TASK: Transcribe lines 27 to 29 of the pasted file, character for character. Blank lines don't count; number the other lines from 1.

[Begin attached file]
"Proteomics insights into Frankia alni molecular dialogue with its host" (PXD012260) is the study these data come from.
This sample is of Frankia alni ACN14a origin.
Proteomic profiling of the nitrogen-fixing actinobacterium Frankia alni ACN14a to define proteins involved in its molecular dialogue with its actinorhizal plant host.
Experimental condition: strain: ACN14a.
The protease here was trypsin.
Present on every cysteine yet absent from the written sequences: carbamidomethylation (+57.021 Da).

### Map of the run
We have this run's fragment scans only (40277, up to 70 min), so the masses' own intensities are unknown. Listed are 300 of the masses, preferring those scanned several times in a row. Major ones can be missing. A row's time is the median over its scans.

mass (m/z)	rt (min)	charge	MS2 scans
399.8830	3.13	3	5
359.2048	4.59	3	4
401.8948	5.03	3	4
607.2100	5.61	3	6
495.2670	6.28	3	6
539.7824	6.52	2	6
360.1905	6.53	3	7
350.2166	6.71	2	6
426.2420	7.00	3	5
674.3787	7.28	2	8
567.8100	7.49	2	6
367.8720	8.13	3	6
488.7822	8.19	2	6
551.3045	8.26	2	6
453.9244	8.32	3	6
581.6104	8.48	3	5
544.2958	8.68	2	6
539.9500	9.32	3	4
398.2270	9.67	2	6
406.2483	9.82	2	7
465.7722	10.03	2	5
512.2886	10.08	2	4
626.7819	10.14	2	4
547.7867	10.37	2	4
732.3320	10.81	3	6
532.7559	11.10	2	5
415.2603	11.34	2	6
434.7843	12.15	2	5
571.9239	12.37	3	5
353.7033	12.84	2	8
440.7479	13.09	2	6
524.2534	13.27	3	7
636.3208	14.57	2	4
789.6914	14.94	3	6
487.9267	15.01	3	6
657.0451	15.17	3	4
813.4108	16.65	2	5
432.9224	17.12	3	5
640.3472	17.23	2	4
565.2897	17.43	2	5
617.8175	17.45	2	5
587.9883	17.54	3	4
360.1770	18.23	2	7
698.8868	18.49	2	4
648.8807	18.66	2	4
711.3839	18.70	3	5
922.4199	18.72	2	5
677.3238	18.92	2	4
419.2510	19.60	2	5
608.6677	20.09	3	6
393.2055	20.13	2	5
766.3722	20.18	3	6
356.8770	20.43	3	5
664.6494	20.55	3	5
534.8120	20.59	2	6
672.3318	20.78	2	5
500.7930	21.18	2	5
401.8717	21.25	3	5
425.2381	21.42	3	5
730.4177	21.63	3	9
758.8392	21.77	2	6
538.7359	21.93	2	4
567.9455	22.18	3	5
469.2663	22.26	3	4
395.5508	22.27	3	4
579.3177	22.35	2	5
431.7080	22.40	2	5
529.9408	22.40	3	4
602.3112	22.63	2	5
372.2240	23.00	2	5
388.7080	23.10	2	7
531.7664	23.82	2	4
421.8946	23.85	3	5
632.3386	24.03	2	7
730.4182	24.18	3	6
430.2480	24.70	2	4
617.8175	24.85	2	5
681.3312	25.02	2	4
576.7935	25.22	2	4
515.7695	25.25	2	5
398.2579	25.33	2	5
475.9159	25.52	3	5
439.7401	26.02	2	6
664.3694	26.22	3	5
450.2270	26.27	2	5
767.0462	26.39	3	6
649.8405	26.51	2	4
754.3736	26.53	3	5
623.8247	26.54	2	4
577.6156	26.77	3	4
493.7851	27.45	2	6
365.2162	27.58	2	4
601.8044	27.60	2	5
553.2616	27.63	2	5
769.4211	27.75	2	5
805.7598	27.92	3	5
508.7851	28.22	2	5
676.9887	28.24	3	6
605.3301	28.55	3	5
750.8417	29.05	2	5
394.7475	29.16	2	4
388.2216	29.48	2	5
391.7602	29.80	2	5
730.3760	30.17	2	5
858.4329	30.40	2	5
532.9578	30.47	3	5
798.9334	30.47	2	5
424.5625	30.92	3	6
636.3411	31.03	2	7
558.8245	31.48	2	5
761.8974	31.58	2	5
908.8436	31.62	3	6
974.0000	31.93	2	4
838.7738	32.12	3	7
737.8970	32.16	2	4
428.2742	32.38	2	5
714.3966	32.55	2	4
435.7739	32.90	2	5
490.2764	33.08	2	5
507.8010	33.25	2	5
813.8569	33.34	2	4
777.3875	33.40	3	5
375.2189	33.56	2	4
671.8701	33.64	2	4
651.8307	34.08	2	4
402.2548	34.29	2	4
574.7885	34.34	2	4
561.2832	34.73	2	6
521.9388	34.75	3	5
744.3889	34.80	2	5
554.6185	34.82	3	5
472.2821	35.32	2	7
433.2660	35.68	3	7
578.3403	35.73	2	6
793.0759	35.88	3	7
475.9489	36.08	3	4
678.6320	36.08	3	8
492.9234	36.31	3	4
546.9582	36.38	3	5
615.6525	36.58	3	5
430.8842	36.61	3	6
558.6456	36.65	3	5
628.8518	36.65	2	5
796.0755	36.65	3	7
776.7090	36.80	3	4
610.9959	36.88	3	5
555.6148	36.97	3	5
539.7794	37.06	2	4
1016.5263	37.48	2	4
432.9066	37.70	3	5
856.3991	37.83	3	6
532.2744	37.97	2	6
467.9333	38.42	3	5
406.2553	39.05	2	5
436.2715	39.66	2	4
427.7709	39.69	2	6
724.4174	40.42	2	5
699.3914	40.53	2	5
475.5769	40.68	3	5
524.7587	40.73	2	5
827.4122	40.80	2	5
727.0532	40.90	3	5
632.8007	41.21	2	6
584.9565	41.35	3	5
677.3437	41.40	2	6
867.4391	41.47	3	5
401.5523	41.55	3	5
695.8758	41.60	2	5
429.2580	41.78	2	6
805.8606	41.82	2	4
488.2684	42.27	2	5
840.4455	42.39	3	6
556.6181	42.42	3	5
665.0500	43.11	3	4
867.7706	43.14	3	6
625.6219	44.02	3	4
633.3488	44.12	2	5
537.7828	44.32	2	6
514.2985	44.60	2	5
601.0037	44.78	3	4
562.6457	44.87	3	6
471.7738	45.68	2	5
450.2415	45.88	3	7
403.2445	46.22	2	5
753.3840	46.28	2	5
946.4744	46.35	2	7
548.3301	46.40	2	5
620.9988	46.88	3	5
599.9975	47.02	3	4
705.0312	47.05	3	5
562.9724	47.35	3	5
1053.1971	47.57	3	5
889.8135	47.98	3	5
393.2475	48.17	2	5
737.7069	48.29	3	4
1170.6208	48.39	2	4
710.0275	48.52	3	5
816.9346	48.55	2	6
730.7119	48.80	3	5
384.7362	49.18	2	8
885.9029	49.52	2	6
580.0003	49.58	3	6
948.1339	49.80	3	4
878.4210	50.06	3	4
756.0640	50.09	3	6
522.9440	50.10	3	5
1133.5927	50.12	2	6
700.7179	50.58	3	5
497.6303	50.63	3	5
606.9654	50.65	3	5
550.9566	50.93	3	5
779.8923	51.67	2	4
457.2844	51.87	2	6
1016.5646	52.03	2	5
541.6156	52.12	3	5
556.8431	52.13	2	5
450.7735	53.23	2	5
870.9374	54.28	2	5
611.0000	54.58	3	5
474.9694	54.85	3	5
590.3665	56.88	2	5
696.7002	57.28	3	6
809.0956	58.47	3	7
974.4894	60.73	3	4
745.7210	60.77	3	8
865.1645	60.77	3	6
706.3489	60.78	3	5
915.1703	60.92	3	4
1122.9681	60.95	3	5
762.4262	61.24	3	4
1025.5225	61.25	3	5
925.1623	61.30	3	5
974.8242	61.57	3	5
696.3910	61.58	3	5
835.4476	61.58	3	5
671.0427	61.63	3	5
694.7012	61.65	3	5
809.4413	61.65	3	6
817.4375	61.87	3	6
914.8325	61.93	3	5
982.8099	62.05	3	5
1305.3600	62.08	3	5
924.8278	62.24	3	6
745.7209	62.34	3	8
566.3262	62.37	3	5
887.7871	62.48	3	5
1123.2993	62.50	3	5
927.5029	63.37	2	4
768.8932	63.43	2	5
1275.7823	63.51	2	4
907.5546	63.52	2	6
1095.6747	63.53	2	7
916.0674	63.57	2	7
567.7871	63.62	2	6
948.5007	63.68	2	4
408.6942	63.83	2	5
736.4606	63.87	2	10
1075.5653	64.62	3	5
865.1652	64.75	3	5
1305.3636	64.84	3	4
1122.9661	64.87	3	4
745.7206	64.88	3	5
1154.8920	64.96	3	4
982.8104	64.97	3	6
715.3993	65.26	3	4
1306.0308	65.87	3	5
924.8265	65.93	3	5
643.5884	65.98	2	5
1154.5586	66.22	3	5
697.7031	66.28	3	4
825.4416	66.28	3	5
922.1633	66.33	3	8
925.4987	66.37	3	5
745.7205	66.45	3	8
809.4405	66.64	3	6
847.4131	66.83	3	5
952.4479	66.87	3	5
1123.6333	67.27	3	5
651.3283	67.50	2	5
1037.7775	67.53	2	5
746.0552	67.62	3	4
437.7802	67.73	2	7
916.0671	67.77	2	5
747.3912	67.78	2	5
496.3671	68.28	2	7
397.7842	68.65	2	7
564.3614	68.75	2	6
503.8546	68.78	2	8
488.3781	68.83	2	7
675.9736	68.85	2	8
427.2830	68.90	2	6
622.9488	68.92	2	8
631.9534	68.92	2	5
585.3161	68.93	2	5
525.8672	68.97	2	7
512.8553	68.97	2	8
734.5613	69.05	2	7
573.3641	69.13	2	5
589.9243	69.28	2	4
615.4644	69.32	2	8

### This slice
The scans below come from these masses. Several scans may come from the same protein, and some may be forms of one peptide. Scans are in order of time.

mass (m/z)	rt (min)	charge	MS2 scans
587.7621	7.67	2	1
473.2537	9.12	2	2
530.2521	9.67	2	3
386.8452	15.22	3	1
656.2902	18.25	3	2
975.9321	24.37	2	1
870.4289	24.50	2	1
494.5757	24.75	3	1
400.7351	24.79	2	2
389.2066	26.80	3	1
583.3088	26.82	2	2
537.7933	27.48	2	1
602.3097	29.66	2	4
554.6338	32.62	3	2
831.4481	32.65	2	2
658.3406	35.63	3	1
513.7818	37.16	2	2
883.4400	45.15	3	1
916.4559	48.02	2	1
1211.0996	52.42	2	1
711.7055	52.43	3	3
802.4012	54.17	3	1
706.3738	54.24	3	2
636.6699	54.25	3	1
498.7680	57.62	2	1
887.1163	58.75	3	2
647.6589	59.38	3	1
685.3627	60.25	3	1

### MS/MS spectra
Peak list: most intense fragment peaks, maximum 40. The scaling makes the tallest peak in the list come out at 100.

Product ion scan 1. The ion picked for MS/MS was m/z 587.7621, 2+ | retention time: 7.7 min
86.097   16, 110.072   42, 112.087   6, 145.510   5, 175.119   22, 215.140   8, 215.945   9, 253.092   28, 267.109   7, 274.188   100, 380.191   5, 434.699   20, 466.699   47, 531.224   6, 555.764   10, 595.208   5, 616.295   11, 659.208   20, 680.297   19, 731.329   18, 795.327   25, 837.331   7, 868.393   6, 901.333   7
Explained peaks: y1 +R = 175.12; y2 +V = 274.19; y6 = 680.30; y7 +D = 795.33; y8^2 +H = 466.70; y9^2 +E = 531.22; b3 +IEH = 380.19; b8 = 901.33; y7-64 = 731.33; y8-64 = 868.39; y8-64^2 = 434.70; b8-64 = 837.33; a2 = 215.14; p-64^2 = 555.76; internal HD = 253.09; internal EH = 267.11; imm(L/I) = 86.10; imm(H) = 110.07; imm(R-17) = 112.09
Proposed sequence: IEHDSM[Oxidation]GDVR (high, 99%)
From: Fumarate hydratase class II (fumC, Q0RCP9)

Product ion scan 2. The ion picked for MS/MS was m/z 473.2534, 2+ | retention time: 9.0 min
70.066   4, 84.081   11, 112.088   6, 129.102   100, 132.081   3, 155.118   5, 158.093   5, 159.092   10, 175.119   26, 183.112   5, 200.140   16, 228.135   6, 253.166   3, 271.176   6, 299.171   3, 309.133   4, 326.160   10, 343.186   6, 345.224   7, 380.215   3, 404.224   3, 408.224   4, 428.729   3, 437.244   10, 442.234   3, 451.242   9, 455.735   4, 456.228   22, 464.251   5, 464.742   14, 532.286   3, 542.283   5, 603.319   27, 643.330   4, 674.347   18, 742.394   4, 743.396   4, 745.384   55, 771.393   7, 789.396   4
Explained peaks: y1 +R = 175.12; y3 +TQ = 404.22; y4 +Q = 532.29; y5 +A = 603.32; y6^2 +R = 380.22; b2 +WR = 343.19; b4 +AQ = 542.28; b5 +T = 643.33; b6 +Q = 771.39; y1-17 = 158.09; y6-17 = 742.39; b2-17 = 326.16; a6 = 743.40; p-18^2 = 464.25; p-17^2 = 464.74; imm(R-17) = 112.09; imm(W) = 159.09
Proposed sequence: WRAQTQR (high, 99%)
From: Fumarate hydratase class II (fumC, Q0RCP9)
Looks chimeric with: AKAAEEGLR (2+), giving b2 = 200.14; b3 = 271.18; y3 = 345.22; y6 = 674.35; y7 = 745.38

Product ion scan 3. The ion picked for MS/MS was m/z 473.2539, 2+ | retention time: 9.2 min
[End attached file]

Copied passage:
539.9500	9.32	3	4
398.2270	9.67	2	6
406.2483	9.82	2	7